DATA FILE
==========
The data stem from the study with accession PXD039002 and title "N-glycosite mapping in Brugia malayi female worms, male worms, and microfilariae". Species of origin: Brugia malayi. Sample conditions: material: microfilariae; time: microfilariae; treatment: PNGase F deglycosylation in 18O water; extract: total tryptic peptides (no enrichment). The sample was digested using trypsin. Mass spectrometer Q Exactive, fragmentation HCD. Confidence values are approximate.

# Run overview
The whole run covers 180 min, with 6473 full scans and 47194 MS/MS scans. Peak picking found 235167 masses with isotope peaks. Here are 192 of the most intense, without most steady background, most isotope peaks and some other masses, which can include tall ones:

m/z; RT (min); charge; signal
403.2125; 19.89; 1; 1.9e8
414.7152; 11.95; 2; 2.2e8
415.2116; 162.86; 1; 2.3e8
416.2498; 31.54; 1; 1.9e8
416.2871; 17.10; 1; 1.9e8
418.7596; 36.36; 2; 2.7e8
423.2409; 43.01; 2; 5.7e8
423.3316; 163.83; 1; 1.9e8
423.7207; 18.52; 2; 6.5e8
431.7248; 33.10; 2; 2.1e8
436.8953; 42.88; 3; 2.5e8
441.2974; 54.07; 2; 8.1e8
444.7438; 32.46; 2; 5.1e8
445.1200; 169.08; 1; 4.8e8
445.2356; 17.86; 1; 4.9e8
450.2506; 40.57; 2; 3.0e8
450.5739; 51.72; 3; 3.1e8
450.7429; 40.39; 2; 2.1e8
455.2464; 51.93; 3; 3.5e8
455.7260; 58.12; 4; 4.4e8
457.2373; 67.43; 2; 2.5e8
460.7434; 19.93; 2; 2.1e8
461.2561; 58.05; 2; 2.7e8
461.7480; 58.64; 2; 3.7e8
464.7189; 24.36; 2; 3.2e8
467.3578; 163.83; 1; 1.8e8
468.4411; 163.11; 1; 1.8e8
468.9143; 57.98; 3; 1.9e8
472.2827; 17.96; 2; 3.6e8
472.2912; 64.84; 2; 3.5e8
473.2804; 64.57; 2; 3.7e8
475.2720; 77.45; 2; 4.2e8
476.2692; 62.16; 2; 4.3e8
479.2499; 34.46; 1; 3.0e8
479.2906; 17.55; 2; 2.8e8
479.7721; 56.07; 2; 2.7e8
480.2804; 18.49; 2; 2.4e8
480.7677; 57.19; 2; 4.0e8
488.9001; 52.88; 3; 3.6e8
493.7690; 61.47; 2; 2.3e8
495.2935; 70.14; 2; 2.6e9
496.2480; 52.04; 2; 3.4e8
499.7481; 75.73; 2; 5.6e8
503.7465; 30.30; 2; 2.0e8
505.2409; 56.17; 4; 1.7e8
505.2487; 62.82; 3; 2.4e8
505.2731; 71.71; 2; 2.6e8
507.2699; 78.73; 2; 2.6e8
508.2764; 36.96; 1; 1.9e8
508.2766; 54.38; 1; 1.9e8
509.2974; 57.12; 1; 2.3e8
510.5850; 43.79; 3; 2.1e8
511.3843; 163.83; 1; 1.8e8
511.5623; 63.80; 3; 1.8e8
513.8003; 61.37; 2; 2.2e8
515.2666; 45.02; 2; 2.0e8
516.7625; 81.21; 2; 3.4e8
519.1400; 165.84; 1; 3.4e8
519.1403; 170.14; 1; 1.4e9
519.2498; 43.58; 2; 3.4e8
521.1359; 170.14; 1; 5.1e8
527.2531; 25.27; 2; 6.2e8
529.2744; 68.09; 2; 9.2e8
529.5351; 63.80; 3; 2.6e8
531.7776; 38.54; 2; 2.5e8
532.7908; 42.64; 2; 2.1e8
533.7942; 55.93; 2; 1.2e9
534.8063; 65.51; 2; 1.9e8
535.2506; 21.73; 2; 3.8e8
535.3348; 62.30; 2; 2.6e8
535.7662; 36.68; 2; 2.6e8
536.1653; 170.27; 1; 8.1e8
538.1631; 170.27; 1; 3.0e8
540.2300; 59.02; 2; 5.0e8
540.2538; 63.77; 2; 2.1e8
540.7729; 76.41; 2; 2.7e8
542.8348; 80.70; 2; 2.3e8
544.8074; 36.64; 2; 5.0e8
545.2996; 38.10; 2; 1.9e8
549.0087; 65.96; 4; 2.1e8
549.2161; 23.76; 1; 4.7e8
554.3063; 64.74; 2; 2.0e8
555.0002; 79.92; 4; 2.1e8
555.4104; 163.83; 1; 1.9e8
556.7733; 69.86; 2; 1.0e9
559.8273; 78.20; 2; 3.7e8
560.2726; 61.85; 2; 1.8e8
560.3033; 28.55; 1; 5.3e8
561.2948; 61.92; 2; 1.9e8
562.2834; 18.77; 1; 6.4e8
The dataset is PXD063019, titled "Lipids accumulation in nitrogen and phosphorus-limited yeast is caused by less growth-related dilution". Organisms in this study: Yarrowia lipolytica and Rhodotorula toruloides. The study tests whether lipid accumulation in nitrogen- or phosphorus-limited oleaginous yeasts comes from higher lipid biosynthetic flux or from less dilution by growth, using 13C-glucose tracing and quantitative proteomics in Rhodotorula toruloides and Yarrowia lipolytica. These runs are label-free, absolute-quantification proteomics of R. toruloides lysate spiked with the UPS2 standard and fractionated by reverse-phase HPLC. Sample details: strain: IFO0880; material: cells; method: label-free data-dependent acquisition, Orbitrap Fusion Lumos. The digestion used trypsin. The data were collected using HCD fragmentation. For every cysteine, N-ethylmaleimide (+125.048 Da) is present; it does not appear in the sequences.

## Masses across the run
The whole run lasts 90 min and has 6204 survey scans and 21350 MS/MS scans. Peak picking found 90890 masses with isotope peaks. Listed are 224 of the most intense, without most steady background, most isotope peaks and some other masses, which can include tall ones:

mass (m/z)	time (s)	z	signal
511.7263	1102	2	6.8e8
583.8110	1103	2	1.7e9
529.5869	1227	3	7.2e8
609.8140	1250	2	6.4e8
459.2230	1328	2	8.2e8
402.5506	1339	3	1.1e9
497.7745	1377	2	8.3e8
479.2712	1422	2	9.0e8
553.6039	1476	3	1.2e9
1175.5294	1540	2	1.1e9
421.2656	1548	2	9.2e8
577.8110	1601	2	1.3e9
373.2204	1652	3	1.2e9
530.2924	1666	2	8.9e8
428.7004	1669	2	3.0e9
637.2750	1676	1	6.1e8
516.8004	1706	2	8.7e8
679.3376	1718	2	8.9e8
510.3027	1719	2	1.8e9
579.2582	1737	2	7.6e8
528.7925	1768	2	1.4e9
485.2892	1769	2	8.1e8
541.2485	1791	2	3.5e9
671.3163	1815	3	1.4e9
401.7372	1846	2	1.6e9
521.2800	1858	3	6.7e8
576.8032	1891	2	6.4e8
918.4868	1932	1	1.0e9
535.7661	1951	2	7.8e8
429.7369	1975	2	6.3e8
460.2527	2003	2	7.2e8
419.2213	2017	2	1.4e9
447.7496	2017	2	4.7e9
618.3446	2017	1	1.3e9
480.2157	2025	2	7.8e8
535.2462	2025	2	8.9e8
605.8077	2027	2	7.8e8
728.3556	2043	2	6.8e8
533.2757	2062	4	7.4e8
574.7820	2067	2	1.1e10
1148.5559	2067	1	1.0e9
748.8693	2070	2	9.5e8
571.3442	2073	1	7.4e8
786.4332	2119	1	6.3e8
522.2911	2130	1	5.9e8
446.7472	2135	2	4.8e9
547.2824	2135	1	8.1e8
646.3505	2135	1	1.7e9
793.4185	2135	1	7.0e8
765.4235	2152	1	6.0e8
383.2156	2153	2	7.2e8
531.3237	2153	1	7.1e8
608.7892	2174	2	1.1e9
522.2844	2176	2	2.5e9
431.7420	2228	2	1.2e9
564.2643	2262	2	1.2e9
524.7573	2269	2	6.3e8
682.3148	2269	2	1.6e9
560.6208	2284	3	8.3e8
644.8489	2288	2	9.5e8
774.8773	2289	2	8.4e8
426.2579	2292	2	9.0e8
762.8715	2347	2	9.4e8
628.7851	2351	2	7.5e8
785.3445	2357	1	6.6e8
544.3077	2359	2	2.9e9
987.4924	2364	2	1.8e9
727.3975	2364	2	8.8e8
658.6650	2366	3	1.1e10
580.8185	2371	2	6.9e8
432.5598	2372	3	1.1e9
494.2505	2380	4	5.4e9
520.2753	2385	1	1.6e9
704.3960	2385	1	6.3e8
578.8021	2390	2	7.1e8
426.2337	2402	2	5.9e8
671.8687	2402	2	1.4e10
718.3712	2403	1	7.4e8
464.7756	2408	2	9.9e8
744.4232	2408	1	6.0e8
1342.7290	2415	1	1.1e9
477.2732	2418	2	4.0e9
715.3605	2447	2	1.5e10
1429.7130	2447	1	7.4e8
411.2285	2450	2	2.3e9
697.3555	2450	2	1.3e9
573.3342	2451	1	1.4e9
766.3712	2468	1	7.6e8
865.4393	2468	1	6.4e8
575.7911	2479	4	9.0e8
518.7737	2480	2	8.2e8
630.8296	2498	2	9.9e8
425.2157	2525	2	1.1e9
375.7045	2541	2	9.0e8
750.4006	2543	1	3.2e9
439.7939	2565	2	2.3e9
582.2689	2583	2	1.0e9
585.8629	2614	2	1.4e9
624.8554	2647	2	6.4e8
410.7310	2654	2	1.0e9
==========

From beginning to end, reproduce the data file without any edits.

The data stem from the study with accession PXD039002 and title "N-glycosite mapping in Brugia malayi female worms, male worms, and microfilariae". Species of origin: Brugia malayi. Sample conditions: material: microfilariae; time: microfilariae; treatment: PNGase F deglycosylation in 18O water; extract: total tryptic peptides (no enrichment). The sample was digested using trypsin. Mass spectrometer Q Exactive, fragmentation HCD. Confidence values are approximate.

# Run overview
The whole run covers 180 min, with 6473 full scans and 47194 MS/MS scans. Peak picking found 235167 masses with isotope peaks. Here are 192 of the most intense, without most steady background, most isotope peaks and some other masses, which can include tall ones:

m/z; RT (min); charge; signal
403.2125; 19.89; 1; 1.9e8
414.7152; 11.95; 2; 2.2e8
415.2116; 162.86; 1; 2.3e8
416.2498; 31.54; 1; 1.9e8
416.2871; 17.10; 1; 1.9e8
418.7596; 36.36; 2; 2.7e8
423.2409; 43.01; 2; 5.7e8
423.3316; 163.83; 1; 1.9e8
423.7207; 18.52; 2; 6.5e8
431.7248; 33.10; 2; 2.1e8
436.8953; 42.88; 3; 2.5e8
441.2974; 54.07; 2; 8.1e8
444.7438; 32.46; 2; 5.1e8
445.1200; 169.08; 1; 4.8e8
445.2356; 17.86; 1; 4.9e8
450.2506; 40.57; 2; 3.0e8
450.5739; 51.72; 3; 3.1e8
450.7429; 40.39; 2; 2.1e8
455.2464; 51.93; 3; 3.5e8
455.7260; 58.12; 4; 4.4e8
457.2373; 67.43; 2; 2.5e8
460.7434; 19.93; 2; 2.1e8
461.2561; 58.05; 2; 2.7e8
461.7480; 58.64; 2; 3.7e8
464.7189; 24.36; 2; 3.2e8
467.3578; 163.83; 1; 1.8e8
468.4411; 163.11; 1; 1.8e8
468.9143; 57.98; 3; 1.9e8
472.2827; 17.96; 2; 3.6e8
472.2912; 64.84; 2; 3.5e8
473.2804; 64.57; 2; 3.7e8
475.2720; 77.45; 2; 4.2e8
476.2692; 62.16; 2; 4.3e8
479.2499; 34.46; 1; 3.0e8
479.2906; 17.55; 2; 2.8e8
479.7721; 56.07; 2; 2.7e8
480.2804; 18.49; 2; 2.4e8
480.7677; 57.19; 2; 4.0e8
488.9001; 52.88; 3; 3.6e8
493.7690; 61.47; 2; 2.3e8
495.2935; 70.14; 2; 2.6e9
496.2480; 52.04; 2; 3.4e8
499.7481; 75.73; 2; 5.6e8
503.7465; 30.30; 2; 2.0e8
505.2409; 56.17; 4; 1.7e8
505.2487; 62.82; 3; 2.4e8
505.2731; 71.71; 2; 2.6e8
507.2699; 78.73; 2; 2.6e8
508.2764; 36.96; 1; 1.9e8
508.2766; 54.38; 1; 1.9e8
509.2974; 57.12; 1; 2.3e8
510.5850; 43.79; 3; 2.1e8
511.3843; 163.83; 1; 1.8e8
511.5623; 63.80; 3; 1.8e8
513.8003; 61.37; 2; 2.2e8
515.2666; 45.02; 2; 2.0e8
516.7625; 81.21; 2; 3.4e8
519.1400; 165.84; 1; 3.4e8
519.1403; 170.14; 1; 1.4e9
519.2498; 43.58; 2; 3.4e8
521.1359; 170.14; 1; 5.1e8
527.2531; 25.27; 2; 6.2e8
529.2744; 68.09; 2; 9.2e8
529.5351; 63.80; 3; 2.6e8
531.7776; 38.54; 2; 2.5e8
532.7908; 42.64; 2; 2.1e8
533.7942; 55.93; 2; 1.2e9
534.8063; 65.51; 2; 1.9e8
535.2506; 21.73; 2; 3.8e8
535.3348; 62.30; 2; 2.6e8
535.7662; 36.68; 2; 2.6e8
536.1653; 170.27; 1; 8.1e8
538.1631; 170.27; 1; 3.0e8
540.2300; 59.02; 2; 5.0e8
540.2538; 63.77; 2; 2.1e8
540.7729; 76.41; 2; 2.7e8
542.8348; 80.70; 2; 2.3e8
544.8074; 36.64; 2; 5.0e8
545.2996; 38.10; 2; 1.9e8
549.0087; 65.96; 4; 2.1e8
549.2161; 23.76; 1; 4.7e8
554.3063; 64.74; 2; 2.0e8
555.0002; 79.92; 4; 2.1e8
555.4104; 163.83; 1; 1.9e8
556.7733; 69.86; 2; 1.0e9
559.8273; 78.20; 2; 3.7e8
560.2726; 61.85; 2; 1.8e8
560.3033; 28.55; 1; 5.3e8
561.2948; 61.92; 2; 1.9e8
562.2834; 18.77; 1; 6.4e8
The dataset is PXD063019, titled "Lipids accumulation in nitrogen and phosphorus-limited yeast is caused by less growth-related dilution". Organisms in this study: Yarrowia lipolytica and Rhodotorula toruloides. The study tests whether lipid accumulation in nitrogen- or phosphorus-limited oleaginous yeasts comes from higher lipid biosynthetic flux or from less dilution by growth, using 13C-glucose tracing and quantitative proteomics in Rhodotorula toruloides and Yarrowia lipolytica. These runs are label-free, absolute-quantification proteomics of R. toruloides lysate spiked with the UPS2 standard and fractionated by reverse-phase HPLC. Sample details: strain: IFO0880; material: cells; method: label-free data-dependent acquisition, Orbitrap Fusion Lumos. The digestion used trypsin. The data were collected using HCD fragmentation. For every cysteine, N-ethylmaleimide (+125.048 Da) is present; it does not appear in the sequences.

## Masses across the run
The whole run lasts 90 min and has 6204 survey scans and 21350 MS/MS scans. Peak picking found 90890 masses with isotope peaks. Listed are 224 of the most intense, without most steady background, most isotope peaks and some other masses, which can include tall ones:

mass (m/z)	time (s)	z	signal
511.7263	1102	2	6.8e8
583.8110	1103	2	1.7e9
529.5869	1227	3	7.2e8
609.8140	1250	2	6.4e8
459.2230	1328	2	8.2e8
402.5506	1339	3	1.1e9
497.7745	1377	2	8.3e8
479.2712	1422	2	9.0e8
553.6039	1476	3	1.2e9
1175.5294	1540	2	1.1e9
421.2656	1548	2	9.2e8
577.8110	1601	2	1.3e9
373.2204	1652	3	1.2e9
530.2924	1666	2	8.9e8
428.7004	1669	2	3.0e9
637.2750	1676	1	6.1e8
516.8004	1706	2	8.7e8
679.3376	1718	2	8.9e8
510.3027	1719	2	1.8e9
579.2582	1737	2	7.6e8
528.7925	1768	2	1.4e9
485.2892	1769	2	8.1e8
541.2485	1791	2	3.5e9
671.3163	1815	3	1.4e9
401.7372	1846	2	1.6e9
521.2800	1858	3	6.7e8
576.8032	1891	2	6.4e8
918.4868	1932	1	1.0e9
535.7661	1951	2	7.8e8
429.7369	1975	2	6.3e8
460.2527	2003	2	7.2e8
419.2213	2017	2	1.4e9
447.7496	2017	2	4.7e9
618.3446	2017	1	1.3e9
480.2157	2025	2	7.8e8
535.2462	2025	2	8.9e8
605.8077	2027	2	7.8e8
728.3556	2043	2	6.8e8
533.2757	2062	4	7.4e8
574.7820	2067	2	1.1e10
1148.5559	2067	1	1.0e9
748.8693	2070	2	9.5e8
571.3442	2073	1	7.4e8
786.4332	2119	1	6.3e8
522.2911	2130	1	5.9e8
446.7472	2135	2	4.8e9
547.2824	2135	1	8.1e8
646.3505	2135	1	1.7e9
793.4185	2135	1	7.0e8
765.4235	2152	1	6.0e8
383.2156	2153	2	7.2e8
531.3237	2153	1	7.1e8
608.7892	2174	2	1.1e9
522.2844	2176	2	2.5e9
431.7420	2228	2	1.2e9
564.2643	2262	2	1.2e9
524.7573	2269	2	6.3e8
682.3148	2269	2	1.6e9
560.6208	2284	3	8.3e8
644.8489	2288	2	9.5e8
774.8773	2289	2	8.4e8
426.2579	2292	2	9.0e8
762.8715	2347	2	9.4e8
628.7851	2351	2	7.5e8
785.3445	2357	1	6.6e8
544.3077	2359	2	2.9e9
987.4924	2364	2	1.8e9
727.3975	2364	2	8.8e8
658.6650	2366	3	1.1e10
580.8185	2371	2	6.9e8
432.5598	2372	3	1.1e9
494.2505	2380	4	5.4e9
520.2753	2385	1	1.6e9
704.3960	2385	1	6.3e8
578.8021	2390	2	7.1e8
426.2337	2402	2	5.9e8
671.8687	2402	2	1.4e10
718.3712	2403	1	7.4e8
464.7756	2408	2	9.9e8
744.4232	2408	1	6.0e8
1342.7290	2415	1	1.1e9
477.2732	2418	2	4.0e9
715.3605	2447	2	1.5e10
1429.7130	2447	1	7.4e8
411.2285	2450	2	2.3e9
697.3555	2450	2	1.3e9
573.3342	2451	1	1.4e9
766.3712	2468	1	7.6e8
865.4393	2468	1	6.4e8
575.7911	2479	4	9.0e8
518.7737	2480	2	8.2e8
630.8296	2498	2	9.9e8
425.2157	2525	2	1.1e9
375.7045	2541	2	9.0e8
750.4006	2543	1	3.2e9
439.7939	2565	2	2.3e9
582.2689	2583	2	1.0e9
585.8629	2614	2	1.4e9
624.8554	2647	2	6.4e8
410.7310	2654	2	1.0e9